Exam Primer

1. Regulations and Policies
  • Authority and Regulations
  • Licence
  • License Penalties
  • Certificate
  • Operation, Repair
  • Content Restrictions
  • Operating Restrictions
  • Interference
  • Emergencies
  • Non-remuneration, Privacy
  • Call Signs
  • Other Countries
  • Frequency Bands
  • Power Allowed
  • unmodulated carriers, retransmission
  • amplitude modulation, frequency stability, me
  • International Telecommunication Union (ITU)
  • Exams
  • Antenna Structures
  • RF Field Strength
  • Resolving Complaints
  • 2. Operating and Procedures
  • VHF/UHF Repeaters - Voice
  • Phonetic Alphabet
  • Voice Operating Procedures
  • tuning, testing and dummy loads
  • Morse Code (CW) procedures
  • RST signal reporting, S meter
  • Q Signals
  • Emergency Operating Procedures
  • Record Keeping, Antenna Orientation and Maps
  • 3. Station Assembly, Practice and Safety
  • Layout of HF Stations
  • Layout of FM Transmitters
  • Layout of FM Receivers
  • Layout of CW Transmitters
  • Layout of SSB/CW receivers
  • Layout of SSB Transmitters
  • Layout of Digital Systems
  • Layout of Regulated Power Supplies
  • Layout of Yagi-Uda Antennas
  • Receiver Fundamentals
  • Transmitter, carrier, keying, AM
  • Carrier Suppression, SSB
  • Frequency and Phase Modulation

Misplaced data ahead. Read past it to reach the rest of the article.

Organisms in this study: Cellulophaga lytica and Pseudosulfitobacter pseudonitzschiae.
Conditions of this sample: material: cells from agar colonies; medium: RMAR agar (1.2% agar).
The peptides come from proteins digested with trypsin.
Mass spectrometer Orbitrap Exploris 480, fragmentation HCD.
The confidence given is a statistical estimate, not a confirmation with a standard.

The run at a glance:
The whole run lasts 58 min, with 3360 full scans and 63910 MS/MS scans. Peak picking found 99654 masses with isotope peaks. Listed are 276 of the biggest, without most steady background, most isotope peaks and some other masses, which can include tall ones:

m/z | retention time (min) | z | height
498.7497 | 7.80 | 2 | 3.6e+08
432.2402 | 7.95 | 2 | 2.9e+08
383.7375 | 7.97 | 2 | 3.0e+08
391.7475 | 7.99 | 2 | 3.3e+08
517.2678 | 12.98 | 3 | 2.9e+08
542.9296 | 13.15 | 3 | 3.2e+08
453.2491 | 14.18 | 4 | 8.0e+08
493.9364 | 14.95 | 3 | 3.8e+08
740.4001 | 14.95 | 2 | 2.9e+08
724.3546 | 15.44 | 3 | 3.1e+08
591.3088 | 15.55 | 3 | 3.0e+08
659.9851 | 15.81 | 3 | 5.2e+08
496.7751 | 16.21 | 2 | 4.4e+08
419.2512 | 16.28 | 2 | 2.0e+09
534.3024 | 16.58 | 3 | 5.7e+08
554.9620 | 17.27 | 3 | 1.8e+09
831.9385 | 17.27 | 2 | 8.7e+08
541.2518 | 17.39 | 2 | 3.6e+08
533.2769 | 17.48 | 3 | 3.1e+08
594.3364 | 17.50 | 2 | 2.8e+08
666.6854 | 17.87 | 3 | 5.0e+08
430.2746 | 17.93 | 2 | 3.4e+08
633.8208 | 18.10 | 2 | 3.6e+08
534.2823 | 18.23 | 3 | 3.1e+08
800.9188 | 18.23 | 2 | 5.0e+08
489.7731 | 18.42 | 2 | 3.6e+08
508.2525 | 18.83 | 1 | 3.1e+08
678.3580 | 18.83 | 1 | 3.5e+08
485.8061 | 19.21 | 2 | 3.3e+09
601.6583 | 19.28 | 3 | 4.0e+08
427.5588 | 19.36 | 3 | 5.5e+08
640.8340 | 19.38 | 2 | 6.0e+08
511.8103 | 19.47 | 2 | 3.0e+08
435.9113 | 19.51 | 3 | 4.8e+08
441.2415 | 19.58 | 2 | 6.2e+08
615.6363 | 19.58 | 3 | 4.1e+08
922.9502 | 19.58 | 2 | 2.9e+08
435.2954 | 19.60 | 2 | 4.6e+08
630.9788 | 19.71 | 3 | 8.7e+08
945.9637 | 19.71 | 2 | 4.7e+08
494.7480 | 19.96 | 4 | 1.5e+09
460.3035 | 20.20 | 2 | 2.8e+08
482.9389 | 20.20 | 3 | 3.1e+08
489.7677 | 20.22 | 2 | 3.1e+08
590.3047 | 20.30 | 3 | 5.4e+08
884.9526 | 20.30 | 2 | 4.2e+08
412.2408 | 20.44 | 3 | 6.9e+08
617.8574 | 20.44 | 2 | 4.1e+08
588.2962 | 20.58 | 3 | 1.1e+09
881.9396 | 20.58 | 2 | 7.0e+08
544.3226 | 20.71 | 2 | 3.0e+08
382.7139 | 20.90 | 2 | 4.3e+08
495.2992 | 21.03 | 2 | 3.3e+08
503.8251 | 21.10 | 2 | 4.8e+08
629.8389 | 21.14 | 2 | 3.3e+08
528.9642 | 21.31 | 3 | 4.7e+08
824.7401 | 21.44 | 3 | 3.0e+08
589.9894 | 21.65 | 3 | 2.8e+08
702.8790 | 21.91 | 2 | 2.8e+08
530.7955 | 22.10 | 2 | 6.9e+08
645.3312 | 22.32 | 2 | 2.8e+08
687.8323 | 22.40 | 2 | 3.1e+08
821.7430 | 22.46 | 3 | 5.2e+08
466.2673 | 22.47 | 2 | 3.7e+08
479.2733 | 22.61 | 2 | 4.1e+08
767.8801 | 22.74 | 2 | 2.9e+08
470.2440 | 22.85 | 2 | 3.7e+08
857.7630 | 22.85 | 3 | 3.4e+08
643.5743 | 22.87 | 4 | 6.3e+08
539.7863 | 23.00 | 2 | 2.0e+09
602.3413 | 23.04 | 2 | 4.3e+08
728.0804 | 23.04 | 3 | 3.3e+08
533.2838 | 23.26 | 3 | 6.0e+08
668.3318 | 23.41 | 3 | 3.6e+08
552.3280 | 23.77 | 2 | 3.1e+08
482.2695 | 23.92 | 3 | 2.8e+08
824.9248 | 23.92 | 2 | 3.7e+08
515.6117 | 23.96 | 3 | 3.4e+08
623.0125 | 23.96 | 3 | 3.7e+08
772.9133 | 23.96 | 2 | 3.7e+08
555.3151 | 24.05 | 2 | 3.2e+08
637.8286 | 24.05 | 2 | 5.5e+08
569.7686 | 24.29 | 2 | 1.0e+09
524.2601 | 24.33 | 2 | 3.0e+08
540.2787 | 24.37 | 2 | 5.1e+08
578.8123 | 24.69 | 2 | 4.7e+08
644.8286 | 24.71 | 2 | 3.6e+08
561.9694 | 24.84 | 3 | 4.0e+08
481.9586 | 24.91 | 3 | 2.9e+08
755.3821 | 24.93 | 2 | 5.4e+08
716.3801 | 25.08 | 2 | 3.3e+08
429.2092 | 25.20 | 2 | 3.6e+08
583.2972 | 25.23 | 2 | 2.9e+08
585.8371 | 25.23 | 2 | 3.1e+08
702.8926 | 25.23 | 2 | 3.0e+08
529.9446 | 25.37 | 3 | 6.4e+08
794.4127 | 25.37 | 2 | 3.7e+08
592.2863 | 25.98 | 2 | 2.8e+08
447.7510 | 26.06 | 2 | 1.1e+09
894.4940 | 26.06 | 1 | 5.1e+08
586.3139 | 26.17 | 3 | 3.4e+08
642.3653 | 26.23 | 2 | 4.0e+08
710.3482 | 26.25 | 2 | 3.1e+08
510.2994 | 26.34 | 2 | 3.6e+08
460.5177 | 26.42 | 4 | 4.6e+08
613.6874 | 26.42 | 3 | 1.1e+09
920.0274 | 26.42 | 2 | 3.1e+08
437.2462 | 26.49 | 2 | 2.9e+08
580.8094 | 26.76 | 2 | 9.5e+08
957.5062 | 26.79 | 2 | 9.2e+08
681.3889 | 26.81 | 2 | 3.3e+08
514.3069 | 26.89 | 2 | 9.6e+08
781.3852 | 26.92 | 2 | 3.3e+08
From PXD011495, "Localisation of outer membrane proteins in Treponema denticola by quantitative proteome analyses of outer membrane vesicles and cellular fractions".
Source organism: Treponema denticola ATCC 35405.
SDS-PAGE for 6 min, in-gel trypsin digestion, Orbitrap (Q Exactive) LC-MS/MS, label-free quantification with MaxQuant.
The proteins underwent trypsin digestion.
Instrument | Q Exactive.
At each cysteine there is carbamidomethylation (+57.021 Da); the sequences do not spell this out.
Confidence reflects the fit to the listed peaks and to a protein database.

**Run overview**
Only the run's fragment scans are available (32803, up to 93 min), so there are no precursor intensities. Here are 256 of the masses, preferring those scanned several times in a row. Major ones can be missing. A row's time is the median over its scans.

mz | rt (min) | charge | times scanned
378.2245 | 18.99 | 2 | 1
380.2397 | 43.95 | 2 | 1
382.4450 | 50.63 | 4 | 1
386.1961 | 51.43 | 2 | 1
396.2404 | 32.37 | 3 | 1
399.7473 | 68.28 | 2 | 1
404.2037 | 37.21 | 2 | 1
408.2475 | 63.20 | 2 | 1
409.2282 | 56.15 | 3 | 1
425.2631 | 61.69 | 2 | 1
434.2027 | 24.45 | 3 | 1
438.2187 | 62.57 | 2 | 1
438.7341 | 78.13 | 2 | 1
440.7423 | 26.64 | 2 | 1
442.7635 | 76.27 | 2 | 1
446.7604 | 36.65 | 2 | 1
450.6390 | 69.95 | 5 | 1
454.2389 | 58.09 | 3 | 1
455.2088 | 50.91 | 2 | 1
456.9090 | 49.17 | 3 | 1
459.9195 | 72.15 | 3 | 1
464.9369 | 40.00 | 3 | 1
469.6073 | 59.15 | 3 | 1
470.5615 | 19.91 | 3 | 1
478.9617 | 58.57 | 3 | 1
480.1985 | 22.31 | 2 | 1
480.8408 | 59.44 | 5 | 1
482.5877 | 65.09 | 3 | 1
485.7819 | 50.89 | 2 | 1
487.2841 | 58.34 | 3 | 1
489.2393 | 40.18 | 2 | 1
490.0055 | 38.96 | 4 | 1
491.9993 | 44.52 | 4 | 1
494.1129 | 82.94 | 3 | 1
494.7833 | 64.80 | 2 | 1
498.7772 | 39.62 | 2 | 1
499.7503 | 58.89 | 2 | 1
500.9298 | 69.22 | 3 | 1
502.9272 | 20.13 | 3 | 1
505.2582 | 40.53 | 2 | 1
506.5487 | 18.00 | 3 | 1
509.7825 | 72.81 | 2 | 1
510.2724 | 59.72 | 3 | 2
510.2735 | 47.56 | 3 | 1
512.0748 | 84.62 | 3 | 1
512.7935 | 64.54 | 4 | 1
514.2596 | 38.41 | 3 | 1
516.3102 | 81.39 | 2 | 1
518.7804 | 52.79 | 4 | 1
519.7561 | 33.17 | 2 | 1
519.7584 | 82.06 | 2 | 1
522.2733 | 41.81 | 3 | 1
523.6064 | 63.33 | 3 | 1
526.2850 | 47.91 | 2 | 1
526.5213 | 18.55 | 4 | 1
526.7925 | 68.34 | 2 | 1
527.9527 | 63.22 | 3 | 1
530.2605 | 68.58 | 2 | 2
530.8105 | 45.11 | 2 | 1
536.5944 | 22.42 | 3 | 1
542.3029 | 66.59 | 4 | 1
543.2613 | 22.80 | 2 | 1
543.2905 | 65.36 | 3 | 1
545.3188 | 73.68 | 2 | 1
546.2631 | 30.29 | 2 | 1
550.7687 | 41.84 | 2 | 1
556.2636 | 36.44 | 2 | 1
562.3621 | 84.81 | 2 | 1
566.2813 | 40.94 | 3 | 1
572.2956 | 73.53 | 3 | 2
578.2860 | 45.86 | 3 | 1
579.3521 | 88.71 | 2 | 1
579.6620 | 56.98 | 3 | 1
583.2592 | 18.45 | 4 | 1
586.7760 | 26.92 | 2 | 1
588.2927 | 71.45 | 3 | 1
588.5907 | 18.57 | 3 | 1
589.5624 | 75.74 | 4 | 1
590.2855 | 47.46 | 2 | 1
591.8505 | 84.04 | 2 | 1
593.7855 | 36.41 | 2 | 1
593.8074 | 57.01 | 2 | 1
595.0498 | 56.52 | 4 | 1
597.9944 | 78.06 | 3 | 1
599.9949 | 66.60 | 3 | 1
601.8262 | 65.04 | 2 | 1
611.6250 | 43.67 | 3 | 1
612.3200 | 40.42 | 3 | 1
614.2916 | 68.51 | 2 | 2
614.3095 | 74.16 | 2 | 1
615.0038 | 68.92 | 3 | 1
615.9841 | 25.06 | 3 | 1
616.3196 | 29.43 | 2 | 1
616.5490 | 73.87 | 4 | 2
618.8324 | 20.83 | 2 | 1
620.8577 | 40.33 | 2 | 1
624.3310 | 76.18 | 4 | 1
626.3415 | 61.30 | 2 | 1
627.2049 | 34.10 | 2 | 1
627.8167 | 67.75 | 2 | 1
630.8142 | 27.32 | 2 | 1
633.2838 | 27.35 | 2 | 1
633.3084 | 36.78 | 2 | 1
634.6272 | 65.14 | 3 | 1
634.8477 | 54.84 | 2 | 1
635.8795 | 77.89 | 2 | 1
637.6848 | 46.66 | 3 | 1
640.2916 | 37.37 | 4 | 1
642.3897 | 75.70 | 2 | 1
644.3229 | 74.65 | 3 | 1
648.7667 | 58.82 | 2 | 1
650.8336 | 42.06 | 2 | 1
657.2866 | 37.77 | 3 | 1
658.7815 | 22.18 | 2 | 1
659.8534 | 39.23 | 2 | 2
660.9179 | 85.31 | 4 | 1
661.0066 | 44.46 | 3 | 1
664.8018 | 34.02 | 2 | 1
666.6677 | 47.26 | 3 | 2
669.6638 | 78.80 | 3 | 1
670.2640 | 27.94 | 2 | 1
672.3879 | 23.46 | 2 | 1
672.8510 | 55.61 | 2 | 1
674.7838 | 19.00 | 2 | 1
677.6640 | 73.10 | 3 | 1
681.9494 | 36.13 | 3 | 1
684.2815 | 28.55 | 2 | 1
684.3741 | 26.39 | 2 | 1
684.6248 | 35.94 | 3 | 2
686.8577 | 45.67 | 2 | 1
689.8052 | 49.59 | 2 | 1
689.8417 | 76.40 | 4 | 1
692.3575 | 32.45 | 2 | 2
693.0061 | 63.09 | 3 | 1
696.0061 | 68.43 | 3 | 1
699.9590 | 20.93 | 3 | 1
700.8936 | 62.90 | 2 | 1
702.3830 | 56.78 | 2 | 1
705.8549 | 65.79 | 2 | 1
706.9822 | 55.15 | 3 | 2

• Station Accessories
  • Digital Modes
  • Batteries
  • Power Supplies
  • Electrical Safety
  • Antenna and Tower Safety
  • RF Exposure Safety
  • 4. Circuit Components
  • Amplifier Fundamentals
  • Diodes
  • Bipolar Transistors
  • Field-effect Transistors
  • Tiode Vacuum Tubes
  • Resister Color Codes
  • 5. Basic Electronics and Theory
  • Metric Prefixes
  • Basic Concepts
  • Circuits
  • Ohm's law
  • Series and Parallel Resistors
  • Power law, Resister Power Disipation
  • AC and frequency
  • Ratios, Logarithms and Decibels
  • Inductance and Capacitance
  • Reactance and Impedance
  • Magnetica and Transformers
  • Resonance and Tuned Circuits
  • Meters and Measurements
  • 6. Feedlines and Antenna Systems
  • Impedance and Feedlines
  • Balanced and Unbalanced feedlines
  • Feedlines and Connectors
  • Line Losses
  • Standing Wave Ratio
  • Impedance Matching
  • Isotropic Sources, Polarization
  • Wavelength vs Physical Length
  • Antenna Radiation Patterns
  • Vertical Antennas
  • Yagi Antennas
  • Wire Antennas
  • Quad/loop Antennas
  • 7. Radio Wave Propagation
  • Propogation Types
  • Ionospheric Regions
  • Hops and Skips
  • Ionosphere Issues
  • Solar Activity
  • MF and HF and Skywaves
  • VHF and UHF, Sporadic-E, Aurira, Ducting
  • Scatter - HF, VHF, UHF
  • 8. Interference and Suppression
  • Front-end overload
  • Audio Rectification, Bypass Capacitors, Ferri
  • Intermodulation, Spurious, Key-clicks
  • Harmonics, Splatter, Transmitter Adjustments
  • Filters
  • 8.4 Harmonics, Splatter, Transmitter Adjustments


    If a neighbour reports television interference on one or two channels only when you transmit on 15 metres, what is probably the cause of the interference?